Find Your Watershed
ArcGIS watershed layer by Sonoma Land Trust.
Good Practices for Water Pollution Prevention
For Your Household
Examples of good practices: limit paved surfaces; landscape with nature, irrigate during cooler hours of the day, limit fertilizer applications on lawns and gardens; proper septic system management; proper chemical use, storage, and disposal. Chemicals and oil should not be poured into sewers, where they can result in major water quality problems.
Farmers can reduce water pollution by managing sedimentation through erosion control measures; managing nutrient use, and saving money through reduced use of fertilizers; reducing confined animal facility wastewater through waste management; managing irrigation by improving water use efficiency; managing pesticides through Integrated Pest Management (IPM); and managing livestock grazing to prevent overgrazing.
Tertiary Treated Wastewater
Here is some information on types of wastewater treatment:
Primary Treatment – removes insoluble matter; Method: Gravity separation
Secondary Treatment – removes biological impurities; Method: Microorganisms used to rid water of 95% of organic materials
Tertiary Treatment – removes nutrients, heavy metals and chemical contaminants; Method: Microfiltered through coal/sand/gravel and Chlorine* disinfection (same treatment as drinking water)
* Chlorination will not kill some parasitic cysts, so must it be used in combination with filtration.
According to Monterey Regional Water Pollution Control Agency’s 1987 study, no pathogen problems have arisen in crops grown with Tertiary Wastewater; it is the same as well water.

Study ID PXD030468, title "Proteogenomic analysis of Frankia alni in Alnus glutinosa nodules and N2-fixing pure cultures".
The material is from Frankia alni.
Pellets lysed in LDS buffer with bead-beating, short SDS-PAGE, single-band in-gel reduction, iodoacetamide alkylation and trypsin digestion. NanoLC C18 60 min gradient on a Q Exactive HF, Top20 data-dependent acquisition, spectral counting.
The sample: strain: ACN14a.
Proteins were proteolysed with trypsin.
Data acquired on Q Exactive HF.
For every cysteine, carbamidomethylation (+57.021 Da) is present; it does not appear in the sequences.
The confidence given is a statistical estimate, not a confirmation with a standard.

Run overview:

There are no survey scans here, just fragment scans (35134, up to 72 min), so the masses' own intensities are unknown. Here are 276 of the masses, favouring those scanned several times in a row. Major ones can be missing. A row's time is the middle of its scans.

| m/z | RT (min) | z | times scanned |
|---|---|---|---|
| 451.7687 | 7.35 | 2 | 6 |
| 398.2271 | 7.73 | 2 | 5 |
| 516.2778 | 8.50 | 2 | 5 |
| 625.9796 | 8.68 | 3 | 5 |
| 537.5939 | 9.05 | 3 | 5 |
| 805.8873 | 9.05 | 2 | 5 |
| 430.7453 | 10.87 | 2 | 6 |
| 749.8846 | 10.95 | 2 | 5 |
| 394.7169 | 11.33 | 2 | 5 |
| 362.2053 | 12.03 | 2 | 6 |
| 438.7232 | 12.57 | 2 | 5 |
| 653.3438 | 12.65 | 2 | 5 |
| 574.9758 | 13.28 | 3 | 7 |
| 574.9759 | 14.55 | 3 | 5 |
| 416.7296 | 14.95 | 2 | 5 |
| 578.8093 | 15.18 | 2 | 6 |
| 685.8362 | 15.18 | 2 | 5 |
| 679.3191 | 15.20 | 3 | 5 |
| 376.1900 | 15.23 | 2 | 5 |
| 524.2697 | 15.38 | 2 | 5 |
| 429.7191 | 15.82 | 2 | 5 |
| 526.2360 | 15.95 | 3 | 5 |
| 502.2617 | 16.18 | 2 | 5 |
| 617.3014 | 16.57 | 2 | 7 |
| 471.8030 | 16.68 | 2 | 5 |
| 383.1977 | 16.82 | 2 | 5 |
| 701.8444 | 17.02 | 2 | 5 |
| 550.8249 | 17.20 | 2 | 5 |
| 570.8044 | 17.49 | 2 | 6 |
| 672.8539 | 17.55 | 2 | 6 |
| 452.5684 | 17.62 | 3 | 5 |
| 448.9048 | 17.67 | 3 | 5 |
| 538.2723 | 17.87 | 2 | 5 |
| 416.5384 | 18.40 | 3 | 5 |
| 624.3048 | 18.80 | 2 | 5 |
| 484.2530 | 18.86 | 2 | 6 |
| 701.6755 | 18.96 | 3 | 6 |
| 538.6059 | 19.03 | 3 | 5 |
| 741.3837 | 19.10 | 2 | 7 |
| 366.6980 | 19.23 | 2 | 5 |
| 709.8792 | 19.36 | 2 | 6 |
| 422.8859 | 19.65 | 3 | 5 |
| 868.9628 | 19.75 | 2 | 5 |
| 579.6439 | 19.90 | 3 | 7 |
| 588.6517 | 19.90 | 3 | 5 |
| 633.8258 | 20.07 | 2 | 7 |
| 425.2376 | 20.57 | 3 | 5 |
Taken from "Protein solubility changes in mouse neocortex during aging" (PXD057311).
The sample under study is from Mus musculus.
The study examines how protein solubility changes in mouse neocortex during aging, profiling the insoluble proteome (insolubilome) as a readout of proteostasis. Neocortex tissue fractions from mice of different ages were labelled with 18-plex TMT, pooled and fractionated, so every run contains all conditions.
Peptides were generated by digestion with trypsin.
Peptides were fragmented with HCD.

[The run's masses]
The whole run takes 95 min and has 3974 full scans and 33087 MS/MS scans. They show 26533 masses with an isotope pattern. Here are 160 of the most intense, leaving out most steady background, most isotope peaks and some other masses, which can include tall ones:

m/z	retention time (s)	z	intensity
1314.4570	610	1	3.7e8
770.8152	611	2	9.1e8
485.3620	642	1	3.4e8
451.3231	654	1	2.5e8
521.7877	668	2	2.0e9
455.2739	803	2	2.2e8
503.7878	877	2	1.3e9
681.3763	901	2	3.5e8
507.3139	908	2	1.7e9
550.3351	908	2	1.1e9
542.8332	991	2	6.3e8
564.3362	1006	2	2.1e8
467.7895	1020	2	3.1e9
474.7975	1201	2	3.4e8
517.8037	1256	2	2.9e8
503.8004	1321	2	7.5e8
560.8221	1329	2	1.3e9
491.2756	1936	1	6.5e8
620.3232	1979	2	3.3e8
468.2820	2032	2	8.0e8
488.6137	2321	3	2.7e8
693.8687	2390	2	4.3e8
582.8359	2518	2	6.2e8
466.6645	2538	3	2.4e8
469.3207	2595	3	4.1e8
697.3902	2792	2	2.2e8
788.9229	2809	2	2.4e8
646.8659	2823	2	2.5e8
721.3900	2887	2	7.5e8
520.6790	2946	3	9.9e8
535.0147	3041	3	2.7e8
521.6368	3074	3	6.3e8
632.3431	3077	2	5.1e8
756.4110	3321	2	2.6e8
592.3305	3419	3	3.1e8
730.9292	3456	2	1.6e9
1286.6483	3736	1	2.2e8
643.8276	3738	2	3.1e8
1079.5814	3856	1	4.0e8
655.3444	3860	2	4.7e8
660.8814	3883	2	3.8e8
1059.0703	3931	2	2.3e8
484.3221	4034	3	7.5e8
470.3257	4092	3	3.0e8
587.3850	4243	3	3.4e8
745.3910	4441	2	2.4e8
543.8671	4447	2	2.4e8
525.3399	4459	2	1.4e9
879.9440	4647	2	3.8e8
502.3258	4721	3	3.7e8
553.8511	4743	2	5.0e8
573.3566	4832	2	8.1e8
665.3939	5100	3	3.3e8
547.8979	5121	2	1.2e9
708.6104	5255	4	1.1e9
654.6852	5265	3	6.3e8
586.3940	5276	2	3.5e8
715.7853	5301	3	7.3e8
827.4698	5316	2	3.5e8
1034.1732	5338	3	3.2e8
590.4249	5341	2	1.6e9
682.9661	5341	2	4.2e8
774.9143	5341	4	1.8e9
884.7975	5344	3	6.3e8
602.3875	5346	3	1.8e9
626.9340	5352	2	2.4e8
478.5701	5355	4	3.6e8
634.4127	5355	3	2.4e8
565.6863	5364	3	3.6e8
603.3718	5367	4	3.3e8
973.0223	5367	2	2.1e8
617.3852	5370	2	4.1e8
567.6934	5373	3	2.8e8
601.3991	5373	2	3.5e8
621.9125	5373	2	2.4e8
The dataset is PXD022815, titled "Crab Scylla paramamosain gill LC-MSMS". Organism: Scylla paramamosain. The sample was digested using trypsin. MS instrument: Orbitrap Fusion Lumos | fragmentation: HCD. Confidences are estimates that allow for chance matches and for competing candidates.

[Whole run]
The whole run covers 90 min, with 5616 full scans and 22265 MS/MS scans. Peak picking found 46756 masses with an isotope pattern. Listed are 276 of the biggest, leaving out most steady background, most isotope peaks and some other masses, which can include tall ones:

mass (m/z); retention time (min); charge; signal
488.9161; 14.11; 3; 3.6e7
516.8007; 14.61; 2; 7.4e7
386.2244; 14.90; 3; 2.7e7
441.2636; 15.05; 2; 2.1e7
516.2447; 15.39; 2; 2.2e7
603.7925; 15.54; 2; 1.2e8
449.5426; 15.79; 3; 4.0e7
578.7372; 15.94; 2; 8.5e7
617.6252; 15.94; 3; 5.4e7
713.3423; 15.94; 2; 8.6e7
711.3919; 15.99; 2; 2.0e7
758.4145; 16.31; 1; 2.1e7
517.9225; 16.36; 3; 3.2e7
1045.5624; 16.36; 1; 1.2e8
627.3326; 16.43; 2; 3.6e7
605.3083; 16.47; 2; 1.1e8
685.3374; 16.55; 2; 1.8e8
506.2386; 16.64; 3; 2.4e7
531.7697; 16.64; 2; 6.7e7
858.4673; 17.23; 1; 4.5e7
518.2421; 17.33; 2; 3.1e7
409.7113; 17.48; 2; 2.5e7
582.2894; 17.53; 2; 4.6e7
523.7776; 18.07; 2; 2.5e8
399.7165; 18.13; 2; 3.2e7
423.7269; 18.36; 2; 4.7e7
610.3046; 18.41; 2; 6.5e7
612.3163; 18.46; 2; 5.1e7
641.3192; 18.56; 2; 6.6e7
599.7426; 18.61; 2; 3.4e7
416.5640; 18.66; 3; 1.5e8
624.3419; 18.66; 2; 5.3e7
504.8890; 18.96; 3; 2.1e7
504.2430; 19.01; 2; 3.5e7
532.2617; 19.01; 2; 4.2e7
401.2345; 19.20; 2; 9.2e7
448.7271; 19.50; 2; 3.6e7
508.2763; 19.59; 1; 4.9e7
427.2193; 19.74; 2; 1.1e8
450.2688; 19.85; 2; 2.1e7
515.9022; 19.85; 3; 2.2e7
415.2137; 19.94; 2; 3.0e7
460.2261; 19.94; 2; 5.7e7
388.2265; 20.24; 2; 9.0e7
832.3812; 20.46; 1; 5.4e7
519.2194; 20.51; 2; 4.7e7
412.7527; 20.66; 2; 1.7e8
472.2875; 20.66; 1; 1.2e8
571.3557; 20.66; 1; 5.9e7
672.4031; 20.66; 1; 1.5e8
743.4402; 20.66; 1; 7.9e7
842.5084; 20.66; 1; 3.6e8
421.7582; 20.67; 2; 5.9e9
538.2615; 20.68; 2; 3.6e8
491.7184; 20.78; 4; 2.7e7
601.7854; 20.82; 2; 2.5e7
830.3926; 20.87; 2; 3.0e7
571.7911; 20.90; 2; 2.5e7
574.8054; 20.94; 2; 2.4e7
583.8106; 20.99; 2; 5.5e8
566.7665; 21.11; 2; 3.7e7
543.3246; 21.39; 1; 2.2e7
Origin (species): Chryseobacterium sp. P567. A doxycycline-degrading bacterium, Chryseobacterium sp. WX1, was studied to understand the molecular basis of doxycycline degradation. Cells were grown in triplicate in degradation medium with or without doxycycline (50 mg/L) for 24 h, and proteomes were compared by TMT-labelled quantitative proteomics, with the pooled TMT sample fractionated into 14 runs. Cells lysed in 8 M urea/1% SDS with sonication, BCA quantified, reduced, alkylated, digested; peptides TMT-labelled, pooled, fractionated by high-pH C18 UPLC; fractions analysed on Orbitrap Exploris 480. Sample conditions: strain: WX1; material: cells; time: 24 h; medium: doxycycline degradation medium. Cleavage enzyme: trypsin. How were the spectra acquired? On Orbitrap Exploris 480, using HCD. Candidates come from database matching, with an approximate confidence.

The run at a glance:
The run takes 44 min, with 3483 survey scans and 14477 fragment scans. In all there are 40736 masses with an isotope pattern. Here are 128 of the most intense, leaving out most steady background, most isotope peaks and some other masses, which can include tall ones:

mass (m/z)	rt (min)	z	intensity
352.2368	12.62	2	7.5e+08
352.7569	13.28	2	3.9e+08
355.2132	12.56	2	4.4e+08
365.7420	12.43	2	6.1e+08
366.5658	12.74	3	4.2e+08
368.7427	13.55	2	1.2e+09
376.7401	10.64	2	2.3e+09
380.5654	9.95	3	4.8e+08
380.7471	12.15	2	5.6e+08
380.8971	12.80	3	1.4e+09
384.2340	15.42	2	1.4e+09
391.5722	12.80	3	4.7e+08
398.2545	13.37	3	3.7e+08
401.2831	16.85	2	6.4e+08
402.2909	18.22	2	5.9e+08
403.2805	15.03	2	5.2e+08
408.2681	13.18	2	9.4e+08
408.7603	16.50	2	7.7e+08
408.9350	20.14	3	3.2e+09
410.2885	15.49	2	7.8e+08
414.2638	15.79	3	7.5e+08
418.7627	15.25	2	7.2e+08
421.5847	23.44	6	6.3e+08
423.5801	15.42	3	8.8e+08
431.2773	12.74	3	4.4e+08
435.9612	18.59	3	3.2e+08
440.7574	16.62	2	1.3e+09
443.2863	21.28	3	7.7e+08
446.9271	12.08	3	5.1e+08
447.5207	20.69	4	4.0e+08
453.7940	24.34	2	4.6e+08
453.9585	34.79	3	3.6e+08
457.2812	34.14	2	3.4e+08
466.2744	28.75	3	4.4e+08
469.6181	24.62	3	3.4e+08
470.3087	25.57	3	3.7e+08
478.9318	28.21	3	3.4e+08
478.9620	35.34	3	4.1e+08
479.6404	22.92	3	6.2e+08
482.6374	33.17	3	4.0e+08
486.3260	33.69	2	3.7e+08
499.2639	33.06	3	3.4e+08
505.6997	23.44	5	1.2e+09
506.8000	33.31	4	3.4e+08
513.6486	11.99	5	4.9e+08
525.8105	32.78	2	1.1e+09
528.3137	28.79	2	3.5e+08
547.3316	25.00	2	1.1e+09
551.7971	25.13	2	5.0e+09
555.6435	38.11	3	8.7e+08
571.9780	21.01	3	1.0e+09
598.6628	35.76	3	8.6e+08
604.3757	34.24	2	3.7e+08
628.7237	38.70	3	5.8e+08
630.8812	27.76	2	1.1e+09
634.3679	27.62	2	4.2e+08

Organic Farming with Tertiary Wastewater
Federal Standards for “Organic” foods do not address recycled water, so by default organic farmers may use tertiary water. However, in 2000 California Certified Organic Farmers decided that recycled water can only be applied to non-edible food parts. For example, drip irrigation of strawberries and lettuce is OK, but not sprinkler application.
According to the Water Reuse Association (www.watereuse.org), secondary wastewater may be used on food crops if they go to animal fodder, or it undergoes commercial pathogen-destroying processes. Tertiary water may be used anywhere, including all food crops, schools, playgrounds, etc. 1998 Assembly Bill AB237 Title 22 addresses water reuse regulations.
Facts on the Santa Rosa Subregional Reclamation System, From the California State Water Resources Control Board: Municipal Wastewater Reclamation Survey:
Local processing methods include: Activated Sludge (including oxidation ditches), Coagulation and Flocculation, Filtration, Chlorination and Dechlorination.
Capacity: 18 million gallons/day
Flow: 17.x million gallons/day
Water Users: Farms, schools, golf courses, vegetable irrigation, vineyards, pasture, fodder, Sonoma State University landscaping, Rohnert Park parks
* There is significant unplanned indirect reuse of effluent due to percolation into streambeds and groundwater supplies in some communities.
Most important things to remember/watch out for:
* The cleanliness of treated wastewater depends on the cleanliness of the sewer water constituent. So if landfill leachate, industrial and household chemicals, and pesticides go in, more chemicals and nutrients will be present in treated effluent.
* For the most part, the water is adequately cleaned for pathogens, so public health is protected in that aspect.
* Storm high flows may cause overflow of untreated wastewater release, because the facilities do not have the capacity for high flows.
* Ask your local wastewater plant how it accounts for stable organics and dissolved minerals, nutrients, and chlorinated organics-do they test for them, and what levels do they get?
For more information, contact the CCWI office.